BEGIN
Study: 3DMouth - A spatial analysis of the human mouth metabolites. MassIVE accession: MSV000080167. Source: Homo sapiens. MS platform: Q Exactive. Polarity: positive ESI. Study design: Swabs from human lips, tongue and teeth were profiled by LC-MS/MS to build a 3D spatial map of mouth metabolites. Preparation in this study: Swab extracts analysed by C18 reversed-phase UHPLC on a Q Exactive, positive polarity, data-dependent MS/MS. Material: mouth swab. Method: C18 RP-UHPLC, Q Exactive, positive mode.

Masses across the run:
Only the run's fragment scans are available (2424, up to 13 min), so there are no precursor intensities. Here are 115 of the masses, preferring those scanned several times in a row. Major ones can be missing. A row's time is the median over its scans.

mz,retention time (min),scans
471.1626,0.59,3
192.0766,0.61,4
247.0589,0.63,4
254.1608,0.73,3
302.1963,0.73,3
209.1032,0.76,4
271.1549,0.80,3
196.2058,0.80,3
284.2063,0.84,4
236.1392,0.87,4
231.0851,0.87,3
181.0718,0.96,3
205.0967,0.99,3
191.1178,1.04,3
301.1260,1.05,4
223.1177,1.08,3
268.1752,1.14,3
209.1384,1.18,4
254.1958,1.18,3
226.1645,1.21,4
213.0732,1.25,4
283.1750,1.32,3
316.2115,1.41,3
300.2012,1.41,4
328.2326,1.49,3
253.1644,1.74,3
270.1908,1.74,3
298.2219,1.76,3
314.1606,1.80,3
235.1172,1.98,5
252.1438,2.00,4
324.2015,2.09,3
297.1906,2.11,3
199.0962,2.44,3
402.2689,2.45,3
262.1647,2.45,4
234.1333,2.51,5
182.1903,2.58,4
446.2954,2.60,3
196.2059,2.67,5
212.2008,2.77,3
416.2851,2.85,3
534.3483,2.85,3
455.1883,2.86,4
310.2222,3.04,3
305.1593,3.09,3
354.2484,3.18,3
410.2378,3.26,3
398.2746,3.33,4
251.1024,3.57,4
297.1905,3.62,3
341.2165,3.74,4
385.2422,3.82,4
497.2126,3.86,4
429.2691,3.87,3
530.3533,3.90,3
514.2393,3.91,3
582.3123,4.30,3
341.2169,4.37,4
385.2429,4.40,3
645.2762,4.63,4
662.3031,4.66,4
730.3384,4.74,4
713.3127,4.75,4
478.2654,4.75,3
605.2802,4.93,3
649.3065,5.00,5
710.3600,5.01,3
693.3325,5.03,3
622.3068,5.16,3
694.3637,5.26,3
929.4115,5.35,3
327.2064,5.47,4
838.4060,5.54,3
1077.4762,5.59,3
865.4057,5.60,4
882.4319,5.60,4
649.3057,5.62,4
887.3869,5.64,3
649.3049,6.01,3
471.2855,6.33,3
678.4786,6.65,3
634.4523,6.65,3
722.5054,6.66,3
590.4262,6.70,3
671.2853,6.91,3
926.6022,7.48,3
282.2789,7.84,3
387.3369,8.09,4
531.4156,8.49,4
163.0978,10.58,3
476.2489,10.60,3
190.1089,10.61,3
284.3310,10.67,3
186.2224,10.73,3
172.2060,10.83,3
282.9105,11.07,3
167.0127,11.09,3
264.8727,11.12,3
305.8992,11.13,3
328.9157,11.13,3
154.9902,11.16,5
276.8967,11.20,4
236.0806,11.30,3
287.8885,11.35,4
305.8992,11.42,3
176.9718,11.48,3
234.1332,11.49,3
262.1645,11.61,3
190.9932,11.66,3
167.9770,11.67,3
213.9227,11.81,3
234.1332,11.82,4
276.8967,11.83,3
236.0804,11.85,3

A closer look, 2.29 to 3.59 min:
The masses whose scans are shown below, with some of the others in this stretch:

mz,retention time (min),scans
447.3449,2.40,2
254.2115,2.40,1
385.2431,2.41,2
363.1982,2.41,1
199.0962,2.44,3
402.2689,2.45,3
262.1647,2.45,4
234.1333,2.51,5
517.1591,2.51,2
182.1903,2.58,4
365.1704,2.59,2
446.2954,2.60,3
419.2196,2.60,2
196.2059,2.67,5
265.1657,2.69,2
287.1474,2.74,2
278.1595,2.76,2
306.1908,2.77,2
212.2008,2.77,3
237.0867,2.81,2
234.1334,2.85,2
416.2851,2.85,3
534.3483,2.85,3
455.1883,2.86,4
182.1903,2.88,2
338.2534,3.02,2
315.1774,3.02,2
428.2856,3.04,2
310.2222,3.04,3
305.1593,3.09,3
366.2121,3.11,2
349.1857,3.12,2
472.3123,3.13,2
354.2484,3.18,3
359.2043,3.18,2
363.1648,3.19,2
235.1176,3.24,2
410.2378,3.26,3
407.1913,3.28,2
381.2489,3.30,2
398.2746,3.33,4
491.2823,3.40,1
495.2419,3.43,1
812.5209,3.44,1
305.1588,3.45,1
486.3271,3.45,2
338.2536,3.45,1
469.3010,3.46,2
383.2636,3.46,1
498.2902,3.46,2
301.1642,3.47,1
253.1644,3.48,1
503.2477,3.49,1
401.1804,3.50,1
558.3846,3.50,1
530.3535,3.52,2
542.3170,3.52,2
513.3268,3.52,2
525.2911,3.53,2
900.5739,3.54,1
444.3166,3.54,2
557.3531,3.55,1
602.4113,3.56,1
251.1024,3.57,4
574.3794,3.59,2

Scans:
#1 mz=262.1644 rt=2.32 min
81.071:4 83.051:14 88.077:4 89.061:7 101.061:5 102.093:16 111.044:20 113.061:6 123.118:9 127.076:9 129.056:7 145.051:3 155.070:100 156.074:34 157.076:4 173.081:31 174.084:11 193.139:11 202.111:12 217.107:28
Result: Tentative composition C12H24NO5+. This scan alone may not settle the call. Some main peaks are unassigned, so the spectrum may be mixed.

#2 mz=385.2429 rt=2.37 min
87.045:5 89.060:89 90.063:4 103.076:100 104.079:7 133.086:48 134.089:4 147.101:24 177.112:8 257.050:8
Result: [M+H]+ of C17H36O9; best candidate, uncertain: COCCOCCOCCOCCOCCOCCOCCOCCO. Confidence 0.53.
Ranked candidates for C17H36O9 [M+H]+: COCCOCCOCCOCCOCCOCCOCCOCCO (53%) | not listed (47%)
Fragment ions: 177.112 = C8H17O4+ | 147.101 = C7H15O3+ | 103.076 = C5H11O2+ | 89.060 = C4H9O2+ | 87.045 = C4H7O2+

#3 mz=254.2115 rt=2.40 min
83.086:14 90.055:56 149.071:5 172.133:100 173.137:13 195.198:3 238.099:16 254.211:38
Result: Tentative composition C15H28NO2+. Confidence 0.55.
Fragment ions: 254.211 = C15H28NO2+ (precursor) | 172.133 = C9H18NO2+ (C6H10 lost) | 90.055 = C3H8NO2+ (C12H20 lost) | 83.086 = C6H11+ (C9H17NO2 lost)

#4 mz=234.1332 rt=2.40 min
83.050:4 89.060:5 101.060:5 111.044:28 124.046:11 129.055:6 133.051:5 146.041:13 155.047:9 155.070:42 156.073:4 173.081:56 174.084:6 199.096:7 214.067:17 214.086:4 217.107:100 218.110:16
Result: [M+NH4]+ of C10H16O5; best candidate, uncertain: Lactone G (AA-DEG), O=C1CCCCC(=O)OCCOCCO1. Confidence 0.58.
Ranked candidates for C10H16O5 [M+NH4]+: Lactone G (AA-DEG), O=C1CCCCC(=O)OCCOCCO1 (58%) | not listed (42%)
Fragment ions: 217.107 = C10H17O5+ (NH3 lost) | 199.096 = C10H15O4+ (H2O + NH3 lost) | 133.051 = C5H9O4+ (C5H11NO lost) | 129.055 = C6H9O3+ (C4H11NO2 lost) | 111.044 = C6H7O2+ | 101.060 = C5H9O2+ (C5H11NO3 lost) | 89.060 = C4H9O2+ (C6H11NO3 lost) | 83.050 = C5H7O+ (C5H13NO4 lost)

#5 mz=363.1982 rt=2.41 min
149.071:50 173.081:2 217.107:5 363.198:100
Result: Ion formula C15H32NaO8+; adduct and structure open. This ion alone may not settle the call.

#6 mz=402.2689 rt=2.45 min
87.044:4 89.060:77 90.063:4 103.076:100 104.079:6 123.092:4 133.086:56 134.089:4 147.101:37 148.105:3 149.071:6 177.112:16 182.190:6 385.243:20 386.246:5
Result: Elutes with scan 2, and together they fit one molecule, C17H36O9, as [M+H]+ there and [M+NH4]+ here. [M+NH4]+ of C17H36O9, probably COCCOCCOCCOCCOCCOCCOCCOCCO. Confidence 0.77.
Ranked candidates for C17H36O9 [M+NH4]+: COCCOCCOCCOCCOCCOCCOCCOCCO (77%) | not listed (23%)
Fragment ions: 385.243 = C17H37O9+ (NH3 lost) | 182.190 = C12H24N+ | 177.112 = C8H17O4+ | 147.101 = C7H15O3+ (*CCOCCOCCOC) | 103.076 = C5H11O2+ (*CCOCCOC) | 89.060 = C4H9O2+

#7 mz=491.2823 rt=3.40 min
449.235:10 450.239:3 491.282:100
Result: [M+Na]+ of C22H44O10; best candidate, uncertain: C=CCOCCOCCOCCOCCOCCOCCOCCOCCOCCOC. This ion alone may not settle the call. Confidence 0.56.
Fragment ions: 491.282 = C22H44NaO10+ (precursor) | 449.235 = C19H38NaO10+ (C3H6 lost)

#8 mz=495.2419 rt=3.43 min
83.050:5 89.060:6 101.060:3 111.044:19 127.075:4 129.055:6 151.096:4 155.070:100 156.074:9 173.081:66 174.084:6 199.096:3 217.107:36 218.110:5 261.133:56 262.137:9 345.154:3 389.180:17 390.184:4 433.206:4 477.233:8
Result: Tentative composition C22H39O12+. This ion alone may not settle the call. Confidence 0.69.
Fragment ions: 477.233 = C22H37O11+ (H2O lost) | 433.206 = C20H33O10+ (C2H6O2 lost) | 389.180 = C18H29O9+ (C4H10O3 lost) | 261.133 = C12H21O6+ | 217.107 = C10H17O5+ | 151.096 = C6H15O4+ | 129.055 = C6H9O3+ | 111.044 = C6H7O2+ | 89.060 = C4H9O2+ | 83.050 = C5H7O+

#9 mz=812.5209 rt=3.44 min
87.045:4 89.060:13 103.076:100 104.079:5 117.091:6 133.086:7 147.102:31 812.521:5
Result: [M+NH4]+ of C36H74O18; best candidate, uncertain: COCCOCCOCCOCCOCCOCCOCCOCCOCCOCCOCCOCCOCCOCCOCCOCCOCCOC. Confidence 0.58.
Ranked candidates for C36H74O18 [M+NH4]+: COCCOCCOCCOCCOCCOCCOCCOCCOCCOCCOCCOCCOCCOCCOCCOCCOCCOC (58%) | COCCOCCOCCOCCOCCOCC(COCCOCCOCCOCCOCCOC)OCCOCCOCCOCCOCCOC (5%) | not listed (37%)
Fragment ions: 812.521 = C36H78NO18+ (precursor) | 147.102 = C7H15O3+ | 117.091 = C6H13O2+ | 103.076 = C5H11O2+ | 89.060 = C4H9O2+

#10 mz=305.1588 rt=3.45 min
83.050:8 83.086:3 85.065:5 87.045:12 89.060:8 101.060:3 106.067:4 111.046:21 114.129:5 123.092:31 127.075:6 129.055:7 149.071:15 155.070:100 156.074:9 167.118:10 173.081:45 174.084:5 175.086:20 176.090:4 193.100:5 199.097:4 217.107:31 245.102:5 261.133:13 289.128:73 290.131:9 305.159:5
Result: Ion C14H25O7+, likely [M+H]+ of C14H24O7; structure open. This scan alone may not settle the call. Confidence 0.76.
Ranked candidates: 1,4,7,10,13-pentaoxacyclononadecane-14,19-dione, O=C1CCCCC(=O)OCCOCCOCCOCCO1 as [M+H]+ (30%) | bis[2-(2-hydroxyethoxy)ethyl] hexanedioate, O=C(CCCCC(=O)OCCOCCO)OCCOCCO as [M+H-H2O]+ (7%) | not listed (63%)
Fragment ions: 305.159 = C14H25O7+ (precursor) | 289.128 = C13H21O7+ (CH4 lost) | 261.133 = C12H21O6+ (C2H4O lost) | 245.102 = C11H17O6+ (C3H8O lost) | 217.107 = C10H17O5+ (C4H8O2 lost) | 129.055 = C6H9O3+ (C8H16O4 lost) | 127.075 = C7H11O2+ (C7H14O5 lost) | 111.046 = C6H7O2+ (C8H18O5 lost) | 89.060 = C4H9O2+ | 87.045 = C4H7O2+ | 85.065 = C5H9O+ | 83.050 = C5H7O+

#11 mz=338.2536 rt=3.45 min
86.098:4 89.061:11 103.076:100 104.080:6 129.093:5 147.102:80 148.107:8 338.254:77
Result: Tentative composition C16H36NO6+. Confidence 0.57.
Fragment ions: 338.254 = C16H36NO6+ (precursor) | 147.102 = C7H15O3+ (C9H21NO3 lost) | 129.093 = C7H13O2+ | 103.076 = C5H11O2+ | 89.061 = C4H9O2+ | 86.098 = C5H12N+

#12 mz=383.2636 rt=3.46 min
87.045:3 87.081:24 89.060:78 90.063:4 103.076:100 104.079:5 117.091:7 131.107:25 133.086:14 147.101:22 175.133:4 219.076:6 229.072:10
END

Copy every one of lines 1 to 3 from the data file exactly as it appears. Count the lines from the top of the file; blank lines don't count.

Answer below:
Study: 3DMouth - A spatial analysis of the human mouth metabolites. MassIVE accession: MSV000080167. Source: Homo sapiens. MS platform: Q Exactive. Polarity: positive ESI. Study design: Swabs from human lips, tongue and teeth were profiled by LC-MS/MS to build a 3D spatial map of mouth metabolites. Preparation in this study: Swab extracts analysed by C18 reversed-phase UHPLC on a Q Exactive, positive polarity, data-dependent MS/MS. Material: mouth swab. Method: C18 RP-UHPLC, Q Exactive, positive mode.

Masses across the run:
Only the run's fragment scans are available (2424, up to 13 min), so there are no precursor intensities. Here are 115 of the masses, preferring those scanned several times in a row. Major ones can be missing. A row's time is the median over its scans.